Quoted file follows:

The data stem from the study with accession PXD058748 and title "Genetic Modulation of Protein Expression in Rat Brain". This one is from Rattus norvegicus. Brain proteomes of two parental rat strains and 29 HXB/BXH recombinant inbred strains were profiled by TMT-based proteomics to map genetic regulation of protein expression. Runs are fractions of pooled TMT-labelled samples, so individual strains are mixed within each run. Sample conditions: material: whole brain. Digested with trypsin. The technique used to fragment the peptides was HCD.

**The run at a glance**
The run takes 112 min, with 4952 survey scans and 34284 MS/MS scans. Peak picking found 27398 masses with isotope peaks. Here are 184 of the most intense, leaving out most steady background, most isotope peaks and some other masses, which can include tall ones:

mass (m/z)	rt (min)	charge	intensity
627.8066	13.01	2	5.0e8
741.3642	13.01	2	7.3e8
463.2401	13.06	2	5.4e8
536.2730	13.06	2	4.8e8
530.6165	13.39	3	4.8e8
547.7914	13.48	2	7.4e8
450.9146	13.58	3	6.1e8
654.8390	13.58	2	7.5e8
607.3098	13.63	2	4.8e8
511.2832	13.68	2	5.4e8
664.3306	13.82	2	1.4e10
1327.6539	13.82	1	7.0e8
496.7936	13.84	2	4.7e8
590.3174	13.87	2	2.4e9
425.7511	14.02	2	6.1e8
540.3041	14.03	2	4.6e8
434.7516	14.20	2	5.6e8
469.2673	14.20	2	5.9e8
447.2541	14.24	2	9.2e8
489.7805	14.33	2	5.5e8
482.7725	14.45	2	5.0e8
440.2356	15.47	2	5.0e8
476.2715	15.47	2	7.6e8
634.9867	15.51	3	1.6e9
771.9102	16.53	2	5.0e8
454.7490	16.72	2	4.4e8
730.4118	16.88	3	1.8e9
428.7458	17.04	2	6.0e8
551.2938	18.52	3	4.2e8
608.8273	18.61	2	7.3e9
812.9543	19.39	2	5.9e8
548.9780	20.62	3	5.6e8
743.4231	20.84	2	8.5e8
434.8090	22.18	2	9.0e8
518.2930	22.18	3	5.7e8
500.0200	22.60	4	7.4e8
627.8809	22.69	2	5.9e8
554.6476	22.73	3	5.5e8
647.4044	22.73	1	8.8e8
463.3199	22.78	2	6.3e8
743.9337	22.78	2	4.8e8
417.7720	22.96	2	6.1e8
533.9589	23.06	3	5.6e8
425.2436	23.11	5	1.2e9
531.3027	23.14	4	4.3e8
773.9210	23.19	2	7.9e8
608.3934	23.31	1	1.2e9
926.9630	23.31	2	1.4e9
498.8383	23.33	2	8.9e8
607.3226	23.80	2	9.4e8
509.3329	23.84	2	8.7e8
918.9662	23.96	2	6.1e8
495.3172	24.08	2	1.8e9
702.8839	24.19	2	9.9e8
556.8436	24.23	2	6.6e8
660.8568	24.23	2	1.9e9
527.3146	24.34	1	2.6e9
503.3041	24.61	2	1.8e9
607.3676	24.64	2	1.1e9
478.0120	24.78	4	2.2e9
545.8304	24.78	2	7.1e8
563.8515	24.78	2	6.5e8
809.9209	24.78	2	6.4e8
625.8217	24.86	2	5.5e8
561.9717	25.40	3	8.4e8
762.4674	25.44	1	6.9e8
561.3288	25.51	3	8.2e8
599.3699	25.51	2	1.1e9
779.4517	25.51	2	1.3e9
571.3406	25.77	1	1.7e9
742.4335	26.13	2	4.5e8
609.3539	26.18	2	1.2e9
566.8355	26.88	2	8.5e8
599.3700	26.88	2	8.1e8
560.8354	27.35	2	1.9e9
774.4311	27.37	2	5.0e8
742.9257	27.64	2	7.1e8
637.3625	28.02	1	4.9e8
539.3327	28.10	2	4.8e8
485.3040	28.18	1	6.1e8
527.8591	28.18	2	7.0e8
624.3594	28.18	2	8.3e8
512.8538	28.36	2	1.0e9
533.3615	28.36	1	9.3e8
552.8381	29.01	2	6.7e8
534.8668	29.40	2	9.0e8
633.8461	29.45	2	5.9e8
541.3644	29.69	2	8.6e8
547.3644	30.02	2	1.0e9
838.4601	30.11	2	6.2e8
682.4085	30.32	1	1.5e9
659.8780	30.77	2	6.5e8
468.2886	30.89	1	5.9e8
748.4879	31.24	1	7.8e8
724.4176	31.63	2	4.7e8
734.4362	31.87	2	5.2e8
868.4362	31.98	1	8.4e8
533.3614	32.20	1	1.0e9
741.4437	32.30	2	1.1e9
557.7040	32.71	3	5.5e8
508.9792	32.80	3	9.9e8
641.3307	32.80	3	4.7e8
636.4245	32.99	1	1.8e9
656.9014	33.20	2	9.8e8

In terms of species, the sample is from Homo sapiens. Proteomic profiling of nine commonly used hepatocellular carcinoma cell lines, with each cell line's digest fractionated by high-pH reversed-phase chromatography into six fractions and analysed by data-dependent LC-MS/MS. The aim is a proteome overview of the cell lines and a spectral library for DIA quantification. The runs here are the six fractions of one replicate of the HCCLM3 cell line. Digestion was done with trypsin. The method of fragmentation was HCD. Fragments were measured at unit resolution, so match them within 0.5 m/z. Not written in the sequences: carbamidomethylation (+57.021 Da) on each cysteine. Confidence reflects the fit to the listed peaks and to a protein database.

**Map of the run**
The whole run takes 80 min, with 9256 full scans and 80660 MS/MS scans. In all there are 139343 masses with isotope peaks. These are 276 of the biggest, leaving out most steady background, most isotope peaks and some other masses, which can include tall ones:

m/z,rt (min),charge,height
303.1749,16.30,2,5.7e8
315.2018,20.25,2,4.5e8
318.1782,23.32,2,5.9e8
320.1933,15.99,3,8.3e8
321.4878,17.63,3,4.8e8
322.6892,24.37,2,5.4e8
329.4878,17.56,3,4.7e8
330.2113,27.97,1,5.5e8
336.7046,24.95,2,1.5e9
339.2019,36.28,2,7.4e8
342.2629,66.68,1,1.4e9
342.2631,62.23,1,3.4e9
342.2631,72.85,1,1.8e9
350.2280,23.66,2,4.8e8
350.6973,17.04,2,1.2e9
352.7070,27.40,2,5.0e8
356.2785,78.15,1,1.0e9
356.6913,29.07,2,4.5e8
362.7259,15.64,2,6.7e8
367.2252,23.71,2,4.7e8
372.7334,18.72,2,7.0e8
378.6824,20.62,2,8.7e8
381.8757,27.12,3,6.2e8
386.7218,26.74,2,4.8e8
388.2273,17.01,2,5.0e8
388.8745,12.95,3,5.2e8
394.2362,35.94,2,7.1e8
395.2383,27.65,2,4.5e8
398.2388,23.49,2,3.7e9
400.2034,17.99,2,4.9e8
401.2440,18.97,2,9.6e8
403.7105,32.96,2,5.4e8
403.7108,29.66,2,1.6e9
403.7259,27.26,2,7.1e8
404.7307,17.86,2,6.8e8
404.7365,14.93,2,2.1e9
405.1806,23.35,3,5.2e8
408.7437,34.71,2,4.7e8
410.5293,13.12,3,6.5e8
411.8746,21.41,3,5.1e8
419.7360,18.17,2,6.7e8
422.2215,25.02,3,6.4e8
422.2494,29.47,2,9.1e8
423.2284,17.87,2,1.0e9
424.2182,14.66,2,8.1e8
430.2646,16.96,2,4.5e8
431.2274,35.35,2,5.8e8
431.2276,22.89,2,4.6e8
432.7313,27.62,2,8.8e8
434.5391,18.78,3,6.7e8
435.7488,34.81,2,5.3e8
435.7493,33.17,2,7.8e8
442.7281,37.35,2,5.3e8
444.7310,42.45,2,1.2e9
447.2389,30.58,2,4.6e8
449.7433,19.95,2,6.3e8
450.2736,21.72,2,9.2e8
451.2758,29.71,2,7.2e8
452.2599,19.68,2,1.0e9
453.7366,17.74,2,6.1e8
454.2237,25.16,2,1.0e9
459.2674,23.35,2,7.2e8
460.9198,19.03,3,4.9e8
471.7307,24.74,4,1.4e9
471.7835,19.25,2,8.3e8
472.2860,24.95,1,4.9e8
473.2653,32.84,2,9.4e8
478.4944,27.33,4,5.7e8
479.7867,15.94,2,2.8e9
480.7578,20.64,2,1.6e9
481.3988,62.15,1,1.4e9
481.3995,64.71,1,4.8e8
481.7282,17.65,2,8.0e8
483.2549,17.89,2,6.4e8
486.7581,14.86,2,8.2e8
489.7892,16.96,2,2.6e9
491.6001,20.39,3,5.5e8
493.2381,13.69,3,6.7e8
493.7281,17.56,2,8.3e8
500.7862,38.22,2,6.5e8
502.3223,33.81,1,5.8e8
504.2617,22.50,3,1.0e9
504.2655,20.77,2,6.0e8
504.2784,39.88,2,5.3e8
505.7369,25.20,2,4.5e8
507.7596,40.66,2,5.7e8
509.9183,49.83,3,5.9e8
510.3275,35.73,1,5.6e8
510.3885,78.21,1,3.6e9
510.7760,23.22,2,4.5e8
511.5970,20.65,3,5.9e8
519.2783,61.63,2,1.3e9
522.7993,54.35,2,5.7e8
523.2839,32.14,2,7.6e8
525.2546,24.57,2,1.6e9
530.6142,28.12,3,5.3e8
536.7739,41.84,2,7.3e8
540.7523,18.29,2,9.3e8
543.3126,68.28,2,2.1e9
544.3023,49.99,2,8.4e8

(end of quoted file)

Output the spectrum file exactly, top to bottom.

The data stem from the study with accession PXD058748 and title "Genetic Modulation of Protein Expression in Rat Brain". This one is from Rattus norvegicus. Brain proteomes of two parental rat strains and 29 HXB/BXH recombinant inbred strains were profiled by TMT-based proteomics to map genetic regulation of protein expression. Runs are fractions of pooled TMT-labelled samples, so individual strains are mixed within each run. Sample conditions: material: whole brain. Digested with trypsin. The technique used to fragment the peptides was HCD.

**The run at a glance**
The run takes 112 min, with 4952 survey scans and 34284 MS/MS scans. Peak picking found 27398 masses with isotope peaks. Here are 184 of the most intense, leaving out most steady background, most isotope peaks and some other masses, which can include tall ones:

mass (m/z)	rt (min)	charge	intensity
627.8066	13.01	2	5.0e8
741.3642	13.01	2	7.3e8
463.2401	13.06	2	5.4e8
536.2730	13.06	2	4.8e8
530.6165	13.39	3	4.8e8
547.7914	13.48	2	7.4e8
450.9146	13.58	3	6.1e8
654.8390	13.58	2	7.5e8
607.3098	13.63	2	4.8e8
511.2832	13.68	2	5.4e8
664.3306	13.82	2	1.4e10
1327.6539	13.82	1	7.0e8
496.7936	13.84	2	4.7e8
590.3174	13.87	2	2.4e9
425.7511	14.02	2	6.1e8
540.3041	14.03	2	4.6e8
434.7516	14.20	2	5.6e8
469.2673	14.20	2	5.9e8
447.2541	14.24	2	9.2e8
489.7805	14.33	2	5.5e8
482.7725	14.45	2	5.0e8
440.2356	15.47	2	5.0e8
476.2715	15.47	2	7.6e8
634.9867	15.51	3	1.6e9
771.9102	16.53	2	5.0e8
454.7490	16.72	2	4.4e8
730.4118	16.88	3	1.8e9
428.7458	17.04	2	6.0e8
551.2938	18.52	3	4.2e8
608.8273	18.61	2	7.3e9
812.9543	19.39	2	5.9e8
548.9780	20.62	3	5.6e8
743.4231	20.84	2	8.5e8
434.8090	22.18	2	9.0e8
518.2930	22.18	3	5.7e8
500.0200	22.60	4	7.4e8
627.8809	22.69	2	5.9e8
554.6476	22.73	3	5.5e8
647.4044	22.73	1	8.8e8
463.3199	22.78	2	6.3e8
743.9337	22.78	2	4.8e8
417.7720	22.96	2	6.1e8
533.9589	23.06	3	5.6e8
425.2436	23.11	5	1.2e9
531.3027	23.14	4	4.3e8
773.9210	23.19	2	7.9e8
608.3934	23.31	1	1.2e9
926.9630	23.31	2	1.4e9
498.8383	23.33	2	8.9e8
607.3226	23.80	2	9.4e8
509.3329	23.84	2	8.7e8
918.9662	23.96	2	6.1e8
495.3172	24.08	2	1.8e9
702.8839	24.19	2	9.9e8
556.8436	24.23	2	6.6e8
660.8568	24.23	2	1.9e9
527.3146	24.34	1	2.6e9
503.3041	24.61	2	1.8e9
607.3676	24.64	2	1.1e9
478.0120	24.78	4	2.2e9
545.8304	24.78	2	7.1e8
563.8515	24.78	2	6.5e8
809.9209	24.78	2	6.4e8
625.8217	24.86	2	5.5e8
561.9717	25.40	3	8.4e8
762.4674	25.44	1	6.9e8
561.3288	25.51	3	8.2e8
599.3699	25.51	2	1.1e9
779.4517	25.51	2	1.3e9
571.3406	25.77	1	1.7e9
742.4335	26.13	2	4.5e8
609.3539	26.18	2	1.2e9
566.8355	26.88	2	8.5e8
599.3700	26.88	2	8.1e8
560.8354	27.35	2	1.9e9
774.4311	27.37	2	5.0e8
742.9257	27.64	2	7.1e8
637.3625	28.02	1	4.9e8
539.3327	28.10	2	4.8e8
485.3040	28.18	1	6.1e8
527.8591	28.18	2	7.0e8
624.3594	28.18	2	8.3e8
512.8538	28.36	2	1.0e9
533.3615	28.36	1	9.3e8
552.8381	29.01	2	6.7e8
534.8668	29.40	2	9.0e8
633.8461	29.45	2	5.9e8
541.3644	29.69	2	8.6e8
547.3644	30.02	2	1.0e9
838.4601	30.11	2	6.2e8
682.4085	30.32	1	1.5e9
659.8780	30.77	2	6.5e8
468.2886	30.89	1	5.9e8
748.4879	31.24	1	7.8e8
724.4176	31.63	2	4.7e8
734.4362	31.87	2	5.2e8
868.4362	31.98	1	8.4e8
533.3614	32.20	1	1.0e9
741.4437	32.30	2	1.1e9
557.7040	32.71	3	5.5e8
508.9792	32.80	3	9.9e8
641.3307	32.80	3	4.7e8
636.4245	32.99	1	1.8e9
656.9014	33.20	2	9.8e8

In terms of species, the sample is from Homo sapiens. Proteomic profiling of nine commonly used hepatocellular carcinoma cell lines, with each cell line's digest fractionated by high-pH reversed-phase chromatography into six fractions and analysed by data-dependent LC-MS/MS. The aim is a proteome overview of the cell lines and a spectral library for DIA quantification. The runs here are the six fractions of one replicate of the HCCLM3 cell line. Digestion was done with trypsin. The method of fragmentation was HCD. Fragments were measured at unit resolution, so match them within 0.5 m/z. Not written in the sequences: carbamidomethylation (+57.021 Da) on each cysteine. Confidence reflects the fit to the listed peaks and to a protein database.

**Map of the run**
The whole run takes 80 min, with 9256 full scans and 80660 MS/MS scans. In all there are 139343 masses with isotope peaks. These are 276 of the biggest, leaving out most steady background, most isotope peaks and some other masses, which can include tall ones:

m/z,rt (min),charge,height
303.1749,16.30,2,5.7e8
315.2018,20.25,2,4.5e8
318.1782,23.32,2,5.9e8
320.1933,15.99,3,8.3e8
321.4878,17.63,3,4.8e8
322.6892,24.37,2,5.4e8
329.4878,17.56,3,4.7e8
330.2113,27.97,1,5.5e8
336.7046,24.95,2,1.5e9
339.2019,36.28,2,7.4e8
342.2629,66.68,1,1.4e9
342.2631,62.23,1,3.4e9
342.2631,72.85,1,1.8e9
350.2280,23.66,2,4.8e8
350.6973,17.04,2,1.2e9
352.7070,27.40,2,5.0e8
356.2785,78.15,1,1.0e9
356.6913,29.07,2,4.5e8
362.7259,15.64,2,6.7e8
367.2252,23.71,2,4.7e8
372.7334,18.72,2,7.0e8
378.6824,20.62,2,8.7e8
381.8757,27.12,3,6.2e8
386.7218,26.74,2,4.8e8
388.2273,17.01,2,5.0e8
388.8745,12.95,3,5.2e8
394.2362,35.94,2,7.1e8
395.2383,27.65,2,4.5e8
398.2388,23.49,2,3.7e9
400.2034,17.99,2,4.9e8
401.2440,18.97,2,9.6e8
403.7105,32.96,2,5.4e8
403.7108,29.66,2,1.6e9
403.7259,27.26,2,7.1e8
404.7307,17.86,2,6.8e8
404.7365,14.93,2,2.1e9
405.1806,23.35,3,5.2e8
408.7437,34.71,2,4.7e8
410.5293,13.12,3,6.5e8
411.8746,21.41,3,5.1e8
419.7360,18.17,2,6.7e8
422.2215,25.02,3,6.4e8
422.2494,29.47,2,9.1e8
423.2284,17.87,2,1.0e9
424.2182,14.66,2,8.1e8
430.2646,16.96,2,4.5e8
431.2274,35.35,2,5.8e8
431.2276,22.89,2,4.6e8
432.7313,27.62,2,8.8e8
434.5391,18.78,3,6.7e8
435.7488,34.81,2,5.3e8
435.7493,33.17,2,7.8e8
442.7281,37.35,2,5.3e8
444.7310,42.45,2,1.2e9
447.2389,30.58,2,4.6e8
449.7433,19.95,2,6.3e8
450.2736,21.72,2,9.2e8
451.2758,29.71,2,7.2e8
452.2599,19.68,2,1.0e9
453.7366,17.74,2,6.1e8
454.2237,25.16,2,1.0e9
459.2674,23.35,2,7.2e8
460.9198,19.03,3,4.9e8
471.7307,24.74,4,1.4e9
471.7835,19.25,2,8.3e8
472.2860,24.95,1,4.9e8
473.2653,32.84,2,9.4e8
478.4944,27.33,4,5.7e8
479.7867,15.94,2,2.8e9
480.7578,20.64,2,1.6e9
481.3988,62.15,1,1.4e9
481.3995,64.71,1,4.8e8
481.7282,17.65,2,8.0e8
483.2549,17.89,2,6.4e8
486.7581,14.86,2,8.2e8
489.7892,16.96,2,2.6e9
491.6001,20.39,3,5.5e8
493.2381,13.69,3,6.7e8
493.7281,17.56,2,8.3e8
500.7862,38.22,2,6.5e8
502.3223,33.81,1,5.8e8
504.2617,22.50,3,1.0e9
504.2655,20.77,2,6.0e8
504.2784,39.88,2,5.3e8
505.7369,25.20,2,4.5e8
507.7596,40.66,2,5.7e8
509.9183,49.83,3,5.9e8
510.3275,35.73,1,5.6e8
510.3885,78.21,1,3.6e9
510.7760,23.22,2,4.5e8
511.5970,20.65,3,5.9e8
519.2783,61.63,2,1.3e9
522.7993,54.35,2,5.7e8
523.2839,32.14,2,7.6e8
525.2546,24.57,2,1.6e9
530.6142,28.12,3,5.3e8
536.7739,41.84,2,7.3e8
540.7523,18.29,2,9.3e8
543.3126,68.28,2,2.1e9
544.3023,49.99,2,8.4e8